David Lee, who leads on training for the Institute of Healthcare Management, says practice management is “more than managing people, it’s managing change, the business.” Shirley Cramer, Institute of Healthcare Management (IHM) chief executive, points out the agenda of the health service is moving towards prevention and managing change in conditions: primary care, and practice managers, will be important in this and are well placed to work with local authorities and other bodies.
Recent changes have included NHS England seeing practice managers as a conduit into their practices, CQC registration, GP revalidation and the arrival of CCGs. The last three all involve a considerable administrative burden which practice managers are likely to oversee. The rate of change may make it harder to pin down a universal definition of what a practice manager should or does do. Mr Vine warns that one issue has been that there has been little clarity or sustainability in qualifications in the past. A vocational training scheme for practice managers, for example, ran for a few years in England but has pretty much disappeared – although it still exists in Scotland.
But if statutory regulation looks unlikely are there pressures in the system which could mean more managers look to become qualified – and more practices expect it of them?
One driver towards universal qualification could be the CQC. The Department of Health (DH) has recently proposed a fit and proper person tests for directors of healthcare providers: this includes having the qualifications, skills and experience necessary for the role. The CQC will have responsibility for applying this test when organisations register or change directors.
It says that practice managers would only be scrutinised under the fit and proper person test if they were put forward to the CQC as the registered manager for the practice. This happens in some cases but many practices put forward the senior GP as the registered manager.
But, more generally, the CQC looks to see if practices have appropriate recruitment policies and that anyone employed has the correct qualifications to fulfil their role and that they are regularly assessed and appraised.
Another driver could be the trend towards mergers or federations of practices. Practice managers moving from a small practice to a larger one will find the job transformed: Mr Williams says this could lead to them specialising in one aspect of the job, such as human resources or finance.
In London there have already been steps towards creating larger practices instead of a number of single-handed ones. “There are too many practices which still rely on the Dr Finlay’s Casebook scenario… these are the practices which will be subsumed over the next four to five years,” he says.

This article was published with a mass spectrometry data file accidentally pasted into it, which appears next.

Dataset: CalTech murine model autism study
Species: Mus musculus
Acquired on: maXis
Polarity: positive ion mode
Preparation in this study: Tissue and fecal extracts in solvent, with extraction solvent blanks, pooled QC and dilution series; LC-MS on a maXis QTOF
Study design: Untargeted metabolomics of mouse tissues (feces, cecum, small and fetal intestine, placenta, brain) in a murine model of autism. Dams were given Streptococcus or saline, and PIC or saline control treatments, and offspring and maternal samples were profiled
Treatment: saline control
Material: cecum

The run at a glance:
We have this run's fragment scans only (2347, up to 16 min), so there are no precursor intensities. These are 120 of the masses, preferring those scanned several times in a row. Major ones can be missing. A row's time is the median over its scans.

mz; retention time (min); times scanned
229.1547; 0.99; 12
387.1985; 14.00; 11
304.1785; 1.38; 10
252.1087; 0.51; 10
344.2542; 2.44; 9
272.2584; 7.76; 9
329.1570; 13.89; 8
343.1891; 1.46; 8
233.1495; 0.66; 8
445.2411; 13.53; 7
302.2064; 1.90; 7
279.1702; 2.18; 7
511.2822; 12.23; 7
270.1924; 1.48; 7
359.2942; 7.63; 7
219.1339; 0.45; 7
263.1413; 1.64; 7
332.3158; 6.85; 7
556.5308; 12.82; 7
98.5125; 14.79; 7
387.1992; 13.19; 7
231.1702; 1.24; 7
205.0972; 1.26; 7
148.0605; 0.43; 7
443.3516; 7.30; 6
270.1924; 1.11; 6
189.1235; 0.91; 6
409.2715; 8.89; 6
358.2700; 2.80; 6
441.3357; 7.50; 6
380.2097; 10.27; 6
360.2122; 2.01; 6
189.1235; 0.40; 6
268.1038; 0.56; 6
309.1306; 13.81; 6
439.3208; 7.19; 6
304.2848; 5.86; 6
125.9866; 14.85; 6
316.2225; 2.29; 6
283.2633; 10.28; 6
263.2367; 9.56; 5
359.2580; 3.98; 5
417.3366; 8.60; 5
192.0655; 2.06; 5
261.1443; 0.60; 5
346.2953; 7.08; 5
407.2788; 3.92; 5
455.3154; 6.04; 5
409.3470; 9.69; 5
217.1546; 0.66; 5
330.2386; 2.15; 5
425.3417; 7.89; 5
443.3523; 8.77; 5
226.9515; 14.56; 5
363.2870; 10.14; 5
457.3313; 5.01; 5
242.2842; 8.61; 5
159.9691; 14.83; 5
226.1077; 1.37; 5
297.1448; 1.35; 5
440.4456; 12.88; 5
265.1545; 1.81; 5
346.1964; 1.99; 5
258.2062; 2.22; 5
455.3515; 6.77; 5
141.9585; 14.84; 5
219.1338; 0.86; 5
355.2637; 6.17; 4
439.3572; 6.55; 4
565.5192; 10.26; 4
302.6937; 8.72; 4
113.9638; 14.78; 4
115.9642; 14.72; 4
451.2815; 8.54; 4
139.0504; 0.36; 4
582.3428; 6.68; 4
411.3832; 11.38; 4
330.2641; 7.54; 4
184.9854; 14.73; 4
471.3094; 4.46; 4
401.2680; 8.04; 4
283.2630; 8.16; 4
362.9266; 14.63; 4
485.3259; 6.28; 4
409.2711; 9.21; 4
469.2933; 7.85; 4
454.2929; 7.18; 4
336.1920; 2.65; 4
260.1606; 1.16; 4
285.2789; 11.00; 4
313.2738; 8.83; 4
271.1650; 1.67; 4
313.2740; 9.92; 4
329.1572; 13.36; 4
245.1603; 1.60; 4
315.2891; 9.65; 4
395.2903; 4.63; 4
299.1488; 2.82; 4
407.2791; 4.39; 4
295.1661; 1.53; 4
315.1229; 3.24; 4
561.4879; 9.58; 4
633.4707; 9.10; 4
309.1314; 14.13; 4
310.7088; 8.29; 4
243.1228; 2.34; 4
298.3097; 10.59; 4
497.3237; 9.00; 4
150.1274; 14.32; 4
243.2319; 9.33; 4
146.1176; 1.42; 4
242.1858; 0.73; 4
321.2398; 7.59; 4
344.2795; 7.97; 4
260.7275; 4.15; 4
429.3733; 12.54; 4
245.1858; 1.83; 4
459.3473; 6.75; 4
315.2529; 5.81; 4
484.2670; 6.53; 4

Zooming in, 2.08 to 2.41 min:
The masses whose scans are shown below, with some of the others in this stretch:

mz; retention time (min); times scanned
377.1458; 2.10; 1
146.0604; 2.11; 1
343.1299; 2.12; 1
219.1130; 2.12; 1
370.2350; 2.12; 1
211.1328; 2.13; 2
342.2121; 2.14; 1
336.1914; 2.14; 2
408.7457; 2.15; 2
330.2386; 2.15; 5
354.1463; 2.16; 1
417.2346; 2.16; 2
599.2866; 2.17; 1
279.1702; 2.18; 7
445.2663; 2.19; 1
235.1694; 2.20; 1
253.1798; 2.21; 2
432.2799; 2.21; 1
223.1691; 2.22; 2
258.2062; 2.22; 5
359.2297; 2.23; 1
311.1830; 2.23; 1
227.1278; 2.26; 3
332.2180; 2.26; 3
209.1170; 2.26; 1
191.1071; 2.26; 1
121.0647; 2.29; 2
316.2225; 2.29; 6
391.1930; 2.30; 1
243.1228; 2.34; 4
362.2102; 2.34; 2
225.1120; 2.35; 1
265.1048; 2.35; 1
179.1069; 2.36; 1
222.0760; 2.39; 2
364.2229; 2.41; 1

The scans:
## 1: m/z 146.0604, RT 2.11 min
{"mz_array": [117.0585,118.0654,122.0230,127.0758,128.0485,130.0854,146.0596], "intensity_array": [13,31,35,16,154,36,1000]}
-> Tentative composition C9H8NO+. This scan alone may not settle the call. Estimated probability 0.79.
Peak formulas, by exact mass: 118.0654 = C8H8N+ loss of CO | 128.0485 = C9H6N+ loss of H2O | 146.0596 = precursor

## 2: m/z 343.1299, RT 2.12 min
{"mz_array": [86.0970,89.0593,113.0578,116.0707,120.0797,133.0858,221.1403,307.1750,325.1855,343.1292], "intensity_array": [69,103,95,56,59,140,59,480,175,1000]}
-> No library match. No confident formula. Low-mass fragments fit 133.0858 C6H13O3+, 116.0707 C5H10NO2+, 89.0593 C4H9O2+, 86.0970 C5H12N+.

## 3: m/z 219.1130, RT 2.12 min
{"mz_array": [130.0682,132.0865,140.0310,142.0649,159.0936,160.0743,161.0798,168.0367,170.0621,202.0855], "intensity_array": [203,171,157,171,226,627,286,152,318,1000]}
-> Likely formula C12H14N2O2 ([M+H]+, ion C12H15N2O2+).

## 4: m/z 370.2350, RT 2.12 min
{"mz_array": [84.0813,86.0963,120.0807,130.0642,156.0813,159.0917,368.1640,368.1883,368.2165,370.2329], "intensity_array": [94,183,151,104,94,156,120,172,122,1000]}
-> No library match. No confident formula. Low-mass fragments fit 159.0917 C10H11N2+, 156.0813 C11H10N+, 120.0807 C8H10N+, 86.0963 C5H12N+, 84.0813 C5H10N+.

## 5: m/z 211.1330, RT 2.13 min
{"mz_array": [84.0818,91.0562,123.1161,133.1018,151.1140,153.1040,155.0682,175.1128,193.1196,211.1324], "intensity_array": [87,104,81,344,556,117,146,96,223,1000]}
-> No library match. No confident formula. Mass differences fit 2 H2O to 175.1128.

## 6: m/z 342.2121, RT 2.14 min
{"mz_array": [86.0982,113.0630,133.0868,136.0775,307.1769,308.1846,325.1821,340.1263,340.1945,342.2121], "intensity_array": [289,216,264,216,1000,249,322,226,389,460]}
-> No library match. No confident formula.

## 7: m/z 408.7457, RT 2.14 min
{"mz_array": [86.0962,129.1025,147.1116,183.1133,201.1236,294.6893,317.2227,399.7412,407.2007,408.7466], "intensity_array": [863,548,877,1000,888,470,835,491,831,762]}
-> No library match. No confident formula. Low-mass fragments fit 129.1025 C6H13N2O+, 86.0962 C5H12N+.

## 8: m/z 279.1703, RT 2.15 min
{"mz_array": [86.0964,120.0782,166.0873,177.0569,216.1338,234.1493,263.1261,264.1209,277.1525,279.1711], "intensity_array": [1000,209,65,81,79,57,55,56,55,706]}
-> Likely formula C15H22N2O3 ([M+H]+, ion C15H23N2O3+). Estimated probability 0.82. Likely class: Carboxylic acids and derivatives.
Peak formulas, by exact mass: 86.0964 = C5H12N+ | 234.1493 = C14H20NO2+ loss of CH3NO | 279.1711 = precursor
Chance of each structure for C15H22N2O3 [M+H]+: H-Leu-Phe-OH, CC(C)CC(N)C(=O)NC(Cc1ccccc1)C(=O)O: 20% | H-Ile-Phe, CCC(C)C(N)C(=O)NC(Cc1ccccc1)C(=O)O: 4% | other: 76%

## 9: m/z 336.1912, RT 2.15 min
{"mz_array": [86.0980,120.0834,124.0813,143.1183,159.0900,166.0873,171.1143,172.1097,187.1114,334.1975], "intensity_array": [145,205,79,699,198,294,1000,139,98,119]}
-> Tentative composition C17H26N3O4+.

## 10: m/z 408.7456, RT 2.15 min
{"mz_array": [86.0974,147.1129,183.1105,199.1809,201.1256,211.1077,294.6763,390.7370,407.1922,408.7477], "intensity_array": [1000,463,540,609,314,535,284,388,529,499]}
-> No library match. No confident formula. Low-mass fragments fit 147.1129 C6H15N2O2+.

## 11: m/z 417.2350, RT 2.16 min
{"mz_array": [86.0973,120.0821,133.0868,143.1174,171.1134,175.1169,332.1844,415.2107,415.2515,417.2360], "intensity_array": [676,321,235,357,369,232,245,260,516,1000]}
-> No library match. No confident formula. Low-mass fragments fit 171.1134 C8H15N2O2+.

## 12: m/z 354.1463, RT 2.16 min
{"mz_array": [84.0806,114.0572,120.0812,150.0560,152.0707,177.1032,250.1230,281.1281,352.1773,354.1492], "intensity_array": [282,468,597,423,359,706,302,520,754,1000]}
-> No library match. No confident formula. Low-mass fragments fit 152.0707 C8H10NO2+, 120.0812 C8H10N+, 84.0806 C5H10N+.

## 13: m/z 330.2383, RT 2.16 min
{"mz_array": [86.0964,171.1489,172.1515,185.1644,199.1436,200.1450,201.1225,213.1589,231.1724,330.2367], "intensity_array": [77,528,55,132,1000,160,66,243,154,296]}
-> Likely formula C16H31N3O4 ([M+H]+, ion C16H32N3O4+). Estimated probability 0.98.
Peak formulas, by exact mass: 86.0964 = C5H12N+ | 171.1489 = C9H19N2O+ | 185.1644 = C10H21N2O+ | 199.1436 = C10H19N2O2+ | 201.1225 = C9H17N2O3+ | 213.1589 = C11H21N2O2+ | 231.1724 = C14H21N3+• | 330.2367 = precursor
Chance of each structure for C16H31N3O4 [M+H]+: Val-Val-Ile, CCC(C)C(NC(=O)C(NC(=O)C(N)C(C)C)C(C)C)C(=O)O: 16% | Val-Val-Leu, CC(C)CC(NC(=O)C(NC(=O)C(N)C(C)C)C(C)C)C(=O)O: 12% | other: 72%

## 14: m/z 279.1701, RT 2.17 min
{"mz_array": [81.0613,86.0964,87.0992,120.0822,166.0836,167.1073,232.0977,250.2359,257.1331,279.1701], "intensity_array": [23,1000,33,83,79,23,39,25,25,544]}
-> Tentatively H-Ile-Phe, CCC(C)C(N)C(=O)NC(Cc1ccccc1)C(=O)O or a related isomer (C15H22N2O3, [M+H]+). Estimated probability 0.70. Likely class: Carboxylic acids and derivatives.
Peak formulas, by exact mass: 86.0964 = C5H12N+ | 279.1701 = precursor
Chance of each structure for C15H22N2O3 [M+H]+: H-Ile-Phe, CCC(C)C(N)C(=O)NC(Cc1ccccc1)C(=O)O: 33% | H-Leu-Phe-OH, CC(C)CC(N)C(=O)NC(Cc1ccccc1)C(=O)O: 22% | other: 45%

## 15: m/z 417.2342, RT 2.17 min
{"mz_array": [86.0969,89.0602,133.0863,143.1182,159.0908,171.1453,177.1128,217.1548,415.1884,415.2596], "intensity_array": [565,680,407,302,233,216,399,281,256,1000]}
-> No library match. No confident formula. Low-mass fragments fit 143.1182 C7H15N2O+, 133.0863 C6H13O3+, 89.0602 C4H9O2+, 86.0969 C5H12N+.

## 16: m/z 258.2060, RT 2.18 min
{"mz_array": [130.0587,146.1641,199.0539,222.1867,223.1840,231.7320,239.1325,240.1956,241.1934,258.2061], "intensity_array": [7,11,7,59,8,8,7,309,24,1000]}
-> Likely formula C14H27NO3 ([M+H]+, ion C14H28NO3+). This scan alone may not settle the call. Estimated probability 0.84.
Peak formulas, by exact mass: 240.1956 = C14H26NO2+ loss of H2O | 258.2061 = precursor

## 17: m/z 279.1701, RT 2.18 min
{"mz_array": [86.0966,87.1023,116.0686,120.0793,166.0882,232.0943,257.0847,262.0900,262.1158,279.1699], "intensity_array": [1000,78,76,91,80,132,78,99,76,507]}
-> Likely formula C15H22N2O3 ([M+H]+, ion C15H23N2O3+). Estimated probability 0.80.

Another factor could be the pivotal role practices are likely to play in closer co-ordination of health and social care – and the need for those at the centre of the practice to be able to assist this.
But there would then be the question of who pays for any training or for continuing professional development for managers whose roles are changing. In the past, primary care trusts (PCTs) were quite supportive of practice managers, but CCG interests lie elsewhere and there is no obvious pot of money for practices to access to fund training. At a time when practice income is often falling, GPs may be reluctant to take on additional costs unless they have no choice.
Probably the best known practice management qualification is run by The Association of Medical Secretaries, Practice Managers, Administrators and Receptionists (AMSPAR) and provides a level five certificate/diploma (the level of a foundation degree) which is recognised by The Office of Qualifications and Examinations Regulation (Ofqual). AMSPAR chief executive Tom Brownlie says about 100 practice managers a year go through this, but a planned distance learning option has attracted a lot of interest with around 100 enquiries in a month. “That is the qualification people look for,” he says.
The course offers core elements and also the opportunity to take modules most appropriate to the practice environment.
Some years ago the IHM ran a vocational training scheme for practice managers and potential practice managers in England. In Scotland it was enthusiastically embraced by National Education Scotland, which provided part-funding for those who wanted to take it, and is accredited by the University of the West of Scotland. It involves 800 hours of study over 13 months.
The IHM is reviewing what it offers to practice managers in England but the lack of central funding for it in England could be a barrier. Health Education England (HEE) says it has no responsibility for practice managers as they are employed by “independent practitioners and will therefore make local arrangements.”
Alison Moore is a Freelance Journalist and writer specialising in healthcare.